A charity has warned that the Sahara dust that covered Britain yesterday could lead to deadly attacks for asthma sufferers across the country.
People from across the country were quick to snap photos of the deep red colour that filled the skies on Monday, October 16, but health experts have encouraged people who suffer with severe asthma should stay indoors to avoid the dust.
It is thought that the dust could trigger breathing problems for the millions of people in the UK who suffer with the condition.
Asthma UK helpline head Sonia Munde said: "We are deeply concerned about the toxic air from Saharan dust that Hurricane Ophelia has churned up.
"This could pose a severe risk for the 5.4 million people in the UK who have asthma.
"Winds picking up dust and particles in the air could trigger potentially fatal asthma attacks."
Anyone who suffers with asthma and has had any difficulty after being outside is advised to talk to a doctor.
The charity has also advised that anybody who went outside to see the sepia landscape - whether they suffer with asthma or not - should take a shower and wash their clothes to prevent any dust causing health problems.
Dr Dave Reynolds from The Weather Channel said winds were strong over Iberia on Sunday, which has resulted in dust from there blown to the UK by the remnants of Hurricane Ophelia.
"Some of the dust may be particulates from the fires, although I think regular fine-grained dust would account for the majority," he said.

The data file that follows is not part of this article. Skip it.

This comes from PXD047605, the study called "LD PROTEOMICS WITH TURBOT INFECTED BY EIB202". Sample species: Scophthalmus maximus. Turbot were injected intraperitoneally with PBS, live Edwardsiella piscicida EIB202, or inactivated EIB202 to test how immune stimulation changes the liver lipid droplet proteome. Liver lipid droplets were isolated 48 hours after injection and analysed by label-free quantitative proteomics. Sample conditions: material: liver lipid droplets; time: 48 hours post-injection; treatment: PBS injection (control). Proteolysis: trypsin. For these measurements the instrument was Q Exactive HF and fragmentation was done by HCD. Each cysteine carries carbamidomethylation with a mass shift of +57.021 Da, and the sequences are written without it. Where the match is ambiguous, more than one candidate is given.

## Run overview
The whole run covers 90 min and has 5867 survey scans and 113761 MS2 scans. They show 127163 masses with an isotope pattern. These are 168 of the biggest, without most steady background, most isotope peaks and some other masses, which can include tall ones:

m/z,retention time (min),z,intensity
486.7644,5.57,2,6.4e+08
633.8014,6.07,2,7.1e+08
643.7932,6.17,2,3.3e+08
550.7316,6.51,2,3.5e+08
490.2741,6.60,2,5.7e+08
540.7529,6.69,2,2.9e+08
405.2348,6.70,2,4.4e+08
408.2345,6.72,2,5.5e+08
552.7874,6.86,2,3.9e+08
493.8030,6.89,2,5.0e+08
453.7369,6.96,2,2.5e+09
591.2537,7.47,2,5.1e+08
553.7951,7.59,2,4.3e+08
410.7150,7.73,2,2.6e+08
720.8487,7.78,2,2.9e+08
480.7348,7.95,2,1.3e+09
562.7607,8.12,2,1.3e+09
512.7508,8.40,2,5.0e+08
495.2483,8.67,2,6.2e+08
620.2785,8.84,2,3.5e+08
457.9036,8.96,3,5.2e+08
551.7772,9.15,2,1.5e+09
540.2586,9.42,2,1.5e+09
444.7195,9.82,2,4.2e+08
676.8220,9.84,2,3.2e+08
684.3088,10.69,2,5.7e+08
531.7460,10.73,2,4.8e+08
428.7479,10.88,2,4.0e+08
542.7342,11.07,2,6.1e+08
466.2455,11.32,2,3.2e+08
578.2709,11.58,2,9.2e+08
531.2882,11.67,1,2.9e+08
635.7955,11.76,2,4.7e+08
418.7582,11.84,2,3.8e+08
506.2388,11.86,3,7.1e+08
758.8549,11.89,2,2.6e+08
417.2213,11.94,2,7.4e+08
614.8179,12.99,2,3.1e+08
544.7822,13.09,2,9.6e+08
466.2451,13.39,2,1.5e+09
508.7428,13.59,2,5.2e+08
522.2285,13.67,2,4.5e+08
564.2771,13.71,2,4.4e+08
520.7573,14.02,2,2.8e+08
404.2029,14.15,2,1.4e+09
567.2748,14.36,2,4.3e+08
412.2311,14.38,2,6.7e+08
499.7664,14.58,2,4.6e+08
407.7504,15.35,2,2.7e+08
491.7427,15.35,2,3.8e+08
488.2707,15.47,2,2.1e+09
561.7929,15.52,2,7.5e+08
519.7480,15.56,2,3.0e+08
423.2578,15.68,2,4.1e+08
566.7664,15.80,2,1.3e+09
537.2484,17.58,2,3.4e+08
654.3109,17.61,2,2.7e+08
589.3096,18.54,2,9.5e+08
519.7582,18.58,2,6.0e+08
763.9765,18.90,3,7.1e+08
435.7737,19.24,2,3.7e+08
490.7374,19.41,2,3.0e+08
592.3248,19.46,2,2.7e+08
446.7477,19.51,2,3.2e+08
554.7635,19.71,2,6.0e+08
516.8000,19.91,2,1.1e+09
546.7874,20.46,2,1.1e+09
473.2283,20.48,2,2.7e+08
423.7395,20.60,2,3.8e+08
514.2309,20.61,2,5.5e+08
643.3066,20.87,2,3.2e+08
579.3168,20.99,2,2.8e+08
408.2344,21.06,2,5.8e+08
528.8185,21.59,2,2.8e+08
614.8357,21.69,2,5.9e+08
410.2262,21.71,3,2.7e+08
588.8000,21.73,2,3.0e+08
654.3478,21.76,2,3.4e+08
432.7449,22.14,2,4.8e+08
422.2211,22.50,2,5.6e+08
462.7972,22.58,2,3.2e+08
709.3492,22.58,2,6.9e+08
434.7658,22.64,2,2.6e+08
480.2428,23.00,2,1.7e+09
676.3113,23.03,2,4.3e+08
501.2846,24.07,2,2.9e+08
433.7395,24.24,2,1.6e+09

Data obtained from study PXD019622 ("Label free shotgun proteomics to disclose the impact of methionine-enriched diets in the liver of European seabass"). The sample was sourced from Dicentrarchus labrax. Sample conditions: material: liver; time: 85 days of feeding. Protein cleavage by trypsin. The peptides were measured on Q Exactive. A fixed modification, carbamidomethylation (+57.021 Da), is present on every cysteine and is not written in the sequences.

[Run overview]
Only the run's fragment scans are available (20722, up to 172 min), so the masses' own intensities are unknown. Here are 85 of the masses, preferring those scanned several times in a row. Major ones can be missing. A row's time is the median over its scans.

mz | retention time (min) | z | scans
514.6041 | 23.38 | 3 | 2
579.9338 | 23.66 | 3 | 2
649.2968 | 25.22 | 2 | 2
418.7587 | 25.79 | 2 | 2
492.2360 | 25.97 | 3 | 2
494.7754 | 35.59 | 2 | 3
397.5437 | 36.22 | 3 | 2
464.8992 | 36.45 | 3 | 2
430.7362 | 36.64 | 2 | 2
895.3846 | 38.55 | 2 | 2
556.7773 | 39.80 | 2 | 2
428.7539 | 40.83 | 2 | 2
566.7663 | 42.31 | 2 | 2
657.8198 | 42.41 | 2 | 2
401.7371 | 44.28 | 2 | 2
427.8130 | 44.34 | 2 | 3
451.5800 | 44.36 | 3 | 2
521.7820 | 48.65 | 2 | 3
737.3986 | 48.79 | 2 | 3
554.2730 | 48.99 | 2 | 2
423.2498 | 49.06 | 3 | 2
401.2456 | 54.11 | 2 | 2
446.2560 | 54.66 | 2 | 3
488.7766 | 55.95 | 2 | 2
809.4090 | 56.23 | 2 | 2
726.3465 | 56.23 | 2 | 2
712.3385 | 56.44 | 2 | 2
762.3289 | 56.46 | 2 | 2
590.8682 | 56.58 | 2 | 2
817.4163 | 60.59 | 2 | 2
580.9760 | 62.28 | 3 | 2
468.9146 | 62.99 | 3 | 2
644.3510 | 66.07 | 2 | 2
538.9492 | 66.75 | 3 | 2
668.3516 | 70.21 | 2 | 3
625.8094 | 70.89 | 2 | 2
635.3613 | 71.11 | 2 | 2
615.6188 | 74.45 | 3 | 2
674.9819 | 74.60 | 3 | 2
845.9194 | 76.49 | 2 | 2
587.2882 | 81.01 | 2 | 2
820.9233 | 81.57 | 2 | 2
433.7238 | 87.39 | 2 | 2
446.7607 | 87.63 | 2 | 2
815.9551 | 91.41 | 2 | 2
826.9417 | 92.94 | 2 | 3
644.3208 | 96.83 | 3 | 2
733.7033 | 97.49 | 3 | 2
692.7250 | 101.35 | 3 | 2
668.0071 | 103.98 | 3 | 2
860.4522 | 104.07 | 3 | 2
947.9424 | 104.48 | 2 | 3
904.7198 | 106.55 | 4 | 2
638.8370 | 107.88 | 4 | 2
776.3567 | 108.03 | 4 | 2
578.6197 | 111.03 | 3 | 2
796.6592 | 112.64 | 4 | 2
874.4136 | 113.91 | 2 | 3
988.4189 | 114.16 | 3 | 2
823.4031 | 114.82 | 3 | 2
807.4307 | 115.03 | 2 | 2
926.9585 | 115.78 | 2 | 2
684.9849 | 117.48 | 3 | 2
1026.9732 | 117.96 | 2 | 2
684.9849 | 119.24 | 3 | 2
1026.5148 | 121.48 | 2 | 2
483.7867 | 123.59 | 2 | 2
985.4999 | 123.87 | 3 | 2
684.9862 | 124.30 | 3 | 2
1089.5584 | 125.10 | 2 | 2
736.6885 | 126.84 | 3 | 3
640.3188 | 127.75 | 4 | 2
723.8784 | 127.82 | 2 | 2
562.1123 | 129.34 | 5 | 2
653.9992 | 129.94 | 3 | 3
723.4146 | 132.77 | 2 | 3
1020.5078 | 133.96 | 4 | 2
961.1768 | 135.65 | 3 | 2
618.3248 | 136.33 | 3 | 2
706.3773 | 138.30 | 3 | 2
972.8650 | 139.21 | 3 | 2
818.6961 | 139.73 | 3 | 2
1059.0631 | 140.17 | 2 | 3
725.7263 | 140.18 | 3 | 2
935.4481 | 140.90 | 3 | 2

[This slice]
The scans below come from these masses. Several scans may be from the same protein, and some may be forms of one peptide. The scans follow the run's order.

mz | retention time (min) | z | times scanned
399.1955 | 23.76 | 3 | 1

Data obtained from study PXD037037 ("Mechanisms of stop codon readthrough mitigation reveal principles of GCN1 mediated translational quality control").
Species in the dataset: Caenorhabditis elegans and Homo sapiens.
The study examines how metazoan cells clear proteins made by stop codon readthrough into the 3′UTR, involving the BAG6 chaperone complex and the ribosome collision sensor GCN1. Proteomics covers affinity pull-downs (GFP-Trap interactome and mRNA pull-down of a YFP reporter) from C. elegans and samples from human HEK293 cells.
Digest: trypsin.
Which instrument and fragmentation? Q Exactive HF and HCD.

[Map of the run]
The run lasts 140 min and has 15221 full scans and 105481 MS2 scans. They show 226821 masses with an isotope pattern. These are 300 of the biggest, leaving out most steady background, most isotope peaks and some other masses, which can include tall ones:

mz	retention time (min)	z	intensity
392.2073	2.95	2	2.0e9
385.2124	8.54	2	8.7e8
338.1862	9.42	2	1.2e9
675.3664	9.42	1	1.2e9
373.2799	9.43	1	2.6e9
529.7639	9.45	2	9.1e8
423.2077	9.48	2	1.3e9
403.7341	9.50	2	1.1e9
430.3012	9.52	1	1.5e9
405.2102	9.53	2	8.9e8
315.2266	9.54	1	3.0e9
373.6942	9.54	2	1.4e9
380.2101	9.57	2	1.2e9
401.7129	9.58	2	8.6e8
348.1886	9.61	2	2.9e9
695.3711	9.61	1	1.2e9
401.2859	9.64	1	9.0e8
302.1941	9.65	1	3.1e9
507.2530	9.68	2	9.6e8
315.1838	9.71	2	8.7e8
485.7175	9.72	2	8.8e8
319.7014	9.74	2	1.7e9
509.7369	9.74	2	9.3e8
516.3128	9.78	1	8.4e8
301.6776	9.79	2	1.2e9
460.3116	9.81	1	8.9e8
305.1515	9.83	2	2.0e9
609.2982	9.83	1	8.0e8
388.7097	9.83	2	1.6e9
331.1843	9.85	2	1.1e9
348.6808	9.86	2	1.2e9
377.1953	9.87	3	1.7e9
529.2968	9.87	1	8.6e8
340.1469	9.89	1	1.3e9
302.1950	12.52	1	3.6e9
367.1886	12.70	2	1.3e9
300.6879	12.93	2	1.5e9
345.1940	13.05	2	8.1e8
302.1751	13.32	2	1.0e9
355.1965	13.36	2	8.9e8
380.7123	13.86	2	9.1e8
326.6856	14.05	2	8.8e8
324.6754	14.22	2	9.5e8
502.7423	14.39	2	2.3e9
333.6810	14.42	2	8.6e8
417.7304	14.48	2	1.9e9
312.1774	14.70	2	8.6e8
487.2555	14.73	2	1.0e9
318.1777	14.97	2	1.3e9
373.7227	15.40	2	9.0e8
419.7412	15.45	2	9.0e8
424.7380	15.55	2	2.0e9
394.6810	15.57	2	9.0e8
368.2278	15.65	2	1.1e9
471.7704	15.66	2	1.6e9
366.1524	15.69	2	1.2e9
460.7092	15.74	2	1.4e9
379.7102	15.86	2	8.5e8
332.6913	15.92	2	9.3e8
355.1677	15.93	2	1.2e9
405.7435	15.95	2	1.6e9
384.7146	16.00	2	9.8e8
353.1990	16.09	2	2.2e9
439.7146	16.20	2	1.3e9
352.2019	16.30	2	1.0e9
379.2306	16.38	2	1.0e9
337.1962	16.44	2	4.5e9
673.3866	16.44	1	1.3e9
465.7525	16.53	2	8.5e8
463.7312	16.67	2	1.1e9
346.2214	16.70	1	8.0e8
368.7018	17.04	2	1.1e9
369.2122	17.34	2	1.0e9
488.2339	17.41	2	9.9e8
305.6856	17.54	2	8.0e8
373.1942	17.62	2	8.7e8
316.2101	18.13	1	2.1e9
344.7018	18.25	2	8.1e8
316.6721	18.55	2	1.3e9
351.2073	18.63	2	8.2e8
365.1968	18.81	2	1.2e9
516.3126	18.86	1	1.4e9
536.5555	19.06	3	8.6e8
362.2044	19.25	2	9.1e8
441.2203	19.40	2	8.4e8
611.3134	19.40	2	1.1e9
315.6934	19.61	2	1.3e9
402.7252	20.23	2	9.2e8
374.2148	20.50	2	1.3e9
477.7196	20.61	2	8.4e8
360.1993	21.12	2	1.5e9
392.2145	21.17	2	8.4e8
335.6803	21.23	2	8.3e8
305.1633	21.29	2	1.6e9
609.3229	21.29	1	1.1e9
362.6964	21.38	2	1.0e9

"This is a result of Ophelia to the west of Portugal (on Sunday) and high pressure over the western Mediterranean, although it doesn't necessarily need a hurricane to do this (a regular, north Atlantic low would be just as good - so long as all the other conditions are met).
"Furthermore, and importantly, the cold front of Ophelia moved across southern Britain this morning and was very weak - this meant there was not much rain to wash the dust out.
"The winds are still southerly, despite the cold front coming through."
Met Office forecaster Grahame Madge said the former hurricane was pulling air and dust up from southern Europe and Africa.
"It's all connected with Ophelia, on the eastern side of the low pressure system air is coming up in the southern direction," he said.
"Air is being pulled from southern Europe and Africa and that air contains a lot of dust.
"So it's most likely the appearance of sunset at midday is caused by the particles scattering the light and giving the appearance of a red sun."
In Ireland, two men and a woman were killed after the 80mph winds from Hurricane Ophelia wreaked havoc across the country. A man and a woman were killed when falling trees landed on their cars in separate incidents. The third fatality was a 31-year-old man who died after trying to cut up a tree that had fallen, blocking a road.